For the past 15 years, Tony Nichelson has been distributing his list of "110 Tasks Every Man Should Know How to Do Before Ninth Grade" to churches, schools, and anywhere else young men can be found, including juvenile detention. We caught up with Nichelson to find out more about his Man of the House Mentoring program and his plans to teach young men how to ride city buses.
— Chris Shaw
Flyer: What's the background of the Man of the House Mentoring program?
Nichelson: Fifteen years ago, when I was working for the District of Columbia Public Schools system, I wrote a list of 110 tasks that every young man should know how to do before ninth grade. I wrote it because our young men had virtually no skills in terms of making a living. I decided that these are the things that a little guy needs to know in order to help his mom, and I began sharing the list with childrens services and juvenile courts.
Six years ago, I held the first event with Man of the House Mentoring at the National Civil Rights Museum. It pulled together 110 boys and 50 mentors for a tour of the museum. The event put a lot of the tasks on my list in motion, from hands-on exercises to spiritual fellowship. My theory is, give them some courage and confidence, teach them how to do some things, and then put them to work. Since that first event, we've been in over 100 schools and we've done dozens of presentations for middle school boys. Man of the House is just a grass-roots, community-based effort to connect these young men to the things they need to be doing at home and in the community.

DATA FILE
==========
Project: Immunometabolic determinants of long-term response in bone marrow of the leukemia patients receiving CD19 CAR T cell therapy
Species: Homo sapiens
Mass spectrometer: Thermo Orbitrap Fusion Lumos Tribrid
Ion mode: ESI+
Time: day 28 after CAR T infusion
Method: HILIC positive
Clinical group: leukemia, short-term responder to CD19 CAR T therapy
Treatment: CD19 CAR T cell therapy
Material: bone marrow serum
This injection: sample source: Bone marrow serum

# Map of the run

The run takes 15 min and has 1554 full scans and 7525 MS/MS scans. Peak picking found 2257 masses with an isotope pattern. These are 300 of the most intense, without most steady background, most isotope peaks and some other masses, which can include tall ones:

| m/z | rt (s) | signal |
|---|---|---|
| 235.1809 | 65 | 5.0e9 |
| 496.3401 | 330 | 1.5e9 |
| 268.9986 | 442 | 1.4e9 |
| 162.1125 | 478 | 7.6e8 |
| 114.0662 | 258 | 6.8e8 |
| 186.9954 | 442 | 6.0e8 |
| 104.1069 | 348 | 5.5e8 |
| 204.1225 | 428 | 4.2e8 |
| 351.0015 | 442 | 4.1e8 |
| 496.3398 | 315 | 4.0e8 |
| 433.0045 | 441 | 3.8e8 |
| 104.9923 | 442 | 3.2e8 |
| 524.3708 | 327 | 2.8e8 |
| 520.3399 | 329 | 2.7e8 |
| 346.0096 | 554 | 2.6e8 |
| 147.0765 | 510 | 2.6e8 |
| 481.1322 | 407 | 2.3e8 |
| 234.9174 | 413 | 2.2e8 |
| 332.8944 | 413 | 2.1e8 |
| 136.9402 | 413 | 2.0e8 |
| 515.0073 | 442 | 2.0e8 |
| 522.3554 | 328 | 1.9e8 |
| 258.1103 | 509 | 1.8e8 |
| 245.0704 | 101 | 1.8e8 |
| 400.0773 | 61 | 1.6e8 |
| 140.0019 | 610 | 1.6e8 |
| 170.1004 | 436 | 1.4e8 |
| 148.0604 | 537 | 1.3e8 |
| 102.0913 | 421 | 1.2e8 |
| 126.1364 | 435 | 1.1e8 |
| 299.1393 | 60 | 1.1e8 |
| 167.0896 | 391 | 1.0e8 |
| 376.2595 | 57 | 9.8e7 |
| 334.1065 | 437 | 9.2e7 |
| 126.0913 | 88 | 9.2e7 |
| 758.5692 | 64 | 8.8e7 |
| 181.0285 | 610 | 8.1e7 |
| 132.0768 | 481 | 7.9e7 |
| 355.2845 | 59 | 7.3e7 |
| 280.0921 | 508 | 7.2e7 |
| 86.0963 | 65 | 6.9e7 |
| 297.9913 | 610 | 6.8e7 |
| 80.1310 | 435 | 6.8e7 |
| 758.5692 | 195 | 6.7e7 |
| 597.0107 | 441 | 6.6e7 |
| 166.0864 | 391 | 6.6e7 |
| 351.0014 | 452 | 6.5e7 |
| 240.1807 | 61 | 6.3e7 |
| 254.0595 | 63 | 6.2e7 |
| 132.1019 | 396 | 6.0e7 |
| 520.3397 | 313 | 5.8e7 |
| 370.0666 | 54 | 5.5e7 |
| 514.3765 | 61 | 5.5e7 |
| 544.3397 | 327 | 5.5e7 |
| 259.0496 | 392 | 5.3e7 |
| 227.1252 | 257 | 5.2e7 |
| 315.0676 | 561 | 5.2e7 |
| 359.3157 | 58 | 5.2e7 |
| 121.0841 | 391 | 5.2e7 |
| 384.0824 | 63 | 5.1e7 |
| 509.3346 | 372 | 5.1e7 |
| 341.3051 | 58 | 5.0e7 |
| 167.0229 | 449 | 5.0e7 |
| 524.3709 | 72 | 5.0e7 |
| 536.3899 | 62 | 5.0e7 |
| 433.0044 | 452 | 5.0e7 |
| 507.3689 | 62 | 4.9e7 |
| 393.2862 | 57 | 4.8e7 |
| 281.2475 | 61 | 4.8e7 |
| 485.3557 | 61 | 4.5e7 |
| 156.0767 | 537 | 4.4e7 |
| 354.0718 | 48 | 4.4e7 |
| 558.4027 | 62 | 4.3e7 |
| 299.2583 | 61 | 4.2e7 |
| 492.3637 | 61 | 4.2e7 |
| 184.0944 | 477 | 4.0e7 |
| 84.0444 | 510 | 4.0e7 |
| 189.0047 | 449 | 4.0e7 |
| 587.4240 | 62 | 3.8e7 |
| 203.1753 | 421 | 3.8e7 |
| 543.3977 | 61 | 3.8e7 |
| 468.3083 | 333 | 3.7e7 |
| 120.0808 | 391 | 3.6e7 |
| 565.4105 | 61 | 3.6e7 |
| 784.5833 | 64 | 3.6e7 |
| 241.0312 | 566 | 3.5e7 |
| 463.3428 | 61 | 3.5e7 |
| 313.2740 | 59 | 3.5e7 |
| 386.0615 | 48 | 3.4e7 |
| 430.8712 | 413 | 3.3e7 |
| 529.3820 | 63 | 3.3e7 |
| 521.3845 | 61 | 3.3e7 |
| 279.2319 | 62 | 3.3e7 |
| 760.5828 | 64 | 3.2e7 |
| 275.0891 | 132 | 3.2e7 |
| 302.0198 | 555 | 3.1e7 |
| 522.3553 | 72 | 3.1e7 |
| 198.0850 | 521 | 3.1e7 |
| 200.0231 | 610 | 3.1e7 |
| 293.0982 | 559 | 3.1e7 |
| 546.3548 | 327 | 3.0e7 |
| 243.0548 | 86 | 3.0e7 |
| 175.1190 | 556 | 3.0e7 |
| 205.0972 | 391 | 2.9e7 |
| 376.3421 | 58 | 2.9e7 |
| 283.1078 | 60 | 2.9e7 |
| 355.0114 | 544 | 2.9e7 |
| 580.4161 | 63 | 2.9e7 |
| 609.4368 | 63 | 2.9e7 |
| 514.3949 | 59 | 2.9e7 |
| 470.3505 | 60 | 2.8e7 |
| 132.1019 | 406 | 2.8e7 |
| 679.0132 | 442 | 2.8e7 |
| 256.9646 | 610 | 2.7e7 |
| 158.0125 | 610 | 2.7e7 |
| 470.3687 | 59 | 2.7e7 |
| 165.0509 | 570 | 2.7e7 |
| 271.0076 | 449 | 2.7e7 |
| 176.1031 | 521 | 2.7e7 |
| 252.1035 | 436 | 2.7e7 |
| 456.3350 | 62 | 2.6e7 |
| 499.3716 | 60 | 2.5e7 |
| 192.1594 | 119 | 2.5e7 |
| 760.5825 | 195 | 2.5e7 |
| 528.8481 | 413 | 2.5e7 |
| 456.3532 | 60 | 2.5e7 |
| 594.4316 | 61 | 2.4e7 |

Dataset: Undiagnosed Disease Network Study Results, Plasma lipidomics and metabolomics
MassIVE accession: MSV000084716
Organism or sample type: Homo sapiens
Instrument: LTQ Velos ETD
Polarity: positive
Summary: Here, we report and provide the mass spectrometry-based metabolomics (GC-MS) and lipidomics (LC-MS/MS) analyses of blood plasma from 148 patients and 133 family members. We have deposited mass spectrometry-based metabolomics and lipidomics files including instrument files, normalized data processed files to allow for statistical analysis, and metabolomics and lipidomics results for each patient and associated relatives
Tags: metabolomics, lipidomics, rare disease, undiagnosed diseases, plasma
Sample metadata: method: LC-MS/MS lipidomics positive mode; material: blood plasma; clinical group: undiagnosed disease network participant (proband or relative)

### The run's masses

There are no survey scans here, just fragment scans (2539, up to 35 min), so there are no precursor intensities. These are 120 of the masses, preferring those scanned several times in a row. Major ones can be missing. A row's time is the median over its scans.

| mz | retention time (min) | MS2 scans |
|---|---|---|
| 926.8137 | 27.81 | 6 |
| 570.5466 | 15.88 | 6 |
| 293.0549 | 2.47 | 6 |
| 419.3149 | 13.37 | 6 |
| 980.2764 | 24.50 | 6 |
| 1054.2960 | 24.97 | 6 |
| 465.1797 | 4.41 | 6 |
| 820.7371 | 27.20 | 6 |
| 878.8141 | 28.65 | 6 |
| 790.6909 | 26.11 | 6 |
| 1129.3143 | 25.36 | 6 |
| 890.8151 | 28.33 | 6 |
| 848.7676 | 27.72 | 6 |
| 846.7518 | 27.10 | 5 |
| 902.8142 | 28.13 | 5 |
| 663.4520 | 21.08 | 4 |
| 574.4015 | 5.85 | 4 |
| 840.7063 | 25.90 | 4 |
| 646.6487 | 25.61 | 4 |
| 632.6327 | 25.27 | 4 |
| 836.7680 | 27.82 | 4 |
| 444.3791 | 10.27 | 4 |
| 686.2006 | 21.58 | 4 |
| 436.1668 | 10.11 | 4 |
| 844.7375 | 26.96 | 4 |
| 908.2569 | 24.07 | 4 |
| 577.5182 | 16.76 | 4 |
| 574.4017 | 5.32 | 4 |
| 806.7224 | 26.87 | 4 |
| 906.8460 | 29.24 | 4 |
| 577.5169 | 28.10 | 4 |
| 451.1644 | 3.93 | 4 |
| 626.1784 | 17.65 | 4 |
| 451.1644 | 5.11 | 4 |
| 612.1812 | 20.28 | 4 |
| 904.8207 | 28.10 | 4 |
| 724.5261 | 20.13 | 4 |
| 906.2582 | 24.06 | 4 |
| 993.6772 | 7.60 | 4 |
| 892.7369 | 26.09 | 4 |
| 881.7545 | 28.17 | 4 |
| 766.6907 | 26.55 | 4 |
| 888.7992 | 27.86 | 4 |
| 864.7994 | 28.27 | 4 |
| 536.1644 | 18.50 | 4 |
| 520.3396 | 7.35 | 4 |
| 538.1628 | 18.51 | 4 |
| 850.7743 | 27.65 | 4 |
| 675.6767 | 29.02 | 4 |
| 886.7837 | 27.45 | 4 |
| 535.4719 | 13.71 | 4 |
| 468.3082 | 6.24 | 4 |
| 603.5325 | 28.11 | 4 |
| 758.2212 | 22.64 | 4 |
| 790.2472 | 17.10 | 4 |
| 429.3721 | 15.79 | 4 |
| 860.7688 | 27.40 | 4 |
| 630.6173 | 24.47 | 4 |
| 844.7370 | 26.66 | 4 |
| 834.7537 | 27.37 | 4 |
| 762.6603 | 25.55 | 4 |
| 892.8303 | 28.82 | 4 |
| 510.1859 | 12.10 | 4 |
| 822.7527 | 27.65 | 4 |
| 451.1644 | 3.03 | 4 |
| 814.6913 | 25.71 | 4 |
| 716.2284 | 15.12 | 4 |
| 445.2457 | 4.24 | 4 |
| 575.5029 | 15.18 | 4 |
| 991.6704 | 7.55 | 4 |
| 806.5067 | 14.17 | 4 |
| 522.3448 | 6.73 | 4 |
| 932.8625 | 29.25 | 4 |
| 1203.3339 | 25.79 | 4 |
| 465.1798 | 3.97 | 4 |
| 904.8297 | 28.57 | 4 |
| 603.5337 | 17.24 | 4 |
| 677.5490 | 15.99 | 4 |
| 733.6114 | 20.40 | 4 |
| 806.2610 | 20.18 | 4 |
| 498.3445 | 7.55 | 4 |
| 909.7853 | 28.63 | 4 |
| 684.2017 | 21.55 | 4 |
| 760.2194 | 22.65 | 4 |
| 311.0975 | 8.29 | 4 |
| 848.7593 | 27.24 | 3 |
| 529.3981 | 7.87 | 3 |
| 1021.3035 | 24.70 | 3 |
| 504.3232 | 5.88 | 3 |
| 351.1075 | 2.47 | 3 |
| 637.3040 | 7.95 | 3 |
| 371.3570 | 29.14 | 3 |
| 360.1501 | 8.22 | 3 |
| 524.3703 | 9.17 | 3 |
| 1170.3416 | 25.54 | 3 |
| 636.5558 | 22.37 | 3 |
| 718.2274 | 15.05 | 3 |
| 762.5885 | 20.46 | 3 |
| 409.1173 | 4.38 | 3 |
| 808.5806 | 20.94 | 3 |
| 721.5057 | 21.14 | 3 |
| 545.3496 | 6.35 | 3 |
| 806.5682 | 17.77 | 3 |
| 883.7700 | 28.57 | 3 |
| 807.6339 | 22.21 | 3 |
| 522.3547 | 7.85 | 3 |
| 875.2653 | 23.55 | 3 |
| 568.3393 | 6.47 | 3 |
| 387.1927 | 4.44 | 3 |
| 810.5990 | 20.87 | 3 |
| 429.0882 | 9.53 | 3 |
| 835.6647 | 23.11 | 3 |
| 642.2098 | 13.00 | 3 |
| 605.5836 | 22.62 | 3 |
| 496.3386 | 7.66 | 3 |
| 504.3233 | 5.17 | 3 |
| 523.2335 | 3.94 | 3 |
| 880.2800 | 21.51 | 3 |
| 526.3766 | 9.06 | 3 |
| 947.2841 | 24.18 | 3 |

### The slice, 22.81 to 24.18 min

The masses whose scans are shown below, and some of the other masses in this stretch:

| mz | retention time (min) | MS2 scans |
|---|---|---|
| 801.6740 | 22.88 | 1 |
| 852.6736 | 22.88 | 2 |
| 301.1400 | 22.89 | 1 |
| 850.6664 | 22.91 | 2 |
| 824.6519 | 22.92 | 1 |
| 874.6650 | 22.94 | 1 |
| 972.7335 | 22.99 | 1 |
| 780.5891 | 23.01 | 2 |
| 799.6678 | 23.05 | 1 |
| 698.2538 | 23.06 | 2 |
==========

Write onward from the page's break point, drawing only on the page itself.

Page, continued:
Where do you pull most of the kids from?
Forty [local] schools have embraced the concept, and we just recently set up the first permanent Man of the House Club at the Hollis F. Price School at LeMoyne-Owen College. This is the first time we've created an on-campus club for mentoring, and it meets just like the chess club or any other on-campus organization. We cover everything from hands-on skills to the history of the civil rights movement.
Tell me more about Man of the House's "MATA GETS Memphis" event that's taking place next weekend.
It's based on parents who are afraid to let their 15-year-old sons ride the bus by themselves. That's the root of the event. For a long time we have been urging young men to become familiar with the bus system. And now, with the help of MATA and Shelby County Sheriff Bill Oldham, we are able to get an event up and running. GETS is an acronym for Geography Education Tour for Students. We anticipate about 50 boys and 10 mentors, in addition to sheriff's deputies and other volunteers.
The boys will ride for an hour around the city, taking notes on their observations and what they learned about the bus system. After the ride, they'll return to the MATA North End Terminal for lunch. If the event is successful, we want to start doing it twice a month with students from different schools.
Why is it important to get these young men familiar with the bus system?
There's not an app for everything. Sometimes boys need to see it for themselves and trust themselves to know how to do something. They need to see that you can take a bus from Westwood to Wolfchase and return home. You're probably familiar with the Harvard study and the University of California Berkeley study that said that Memphis is the most economically segregated city in America.
That happens because the people who are really poor don't have cars or transportation, and they can't go to where the jobs are. It's important for all of our boys and girls to know that this entire city is where they are from and not just one neighborhood. We want our young men to experience this, so as they get older and seek employment, they know they can get a bus schedule and end up with a job in East Memphis.
The date for the first MATA GETS Memphis event is Saturday, April 12th at 9:30 a.m. The event is for boys ages 12-16.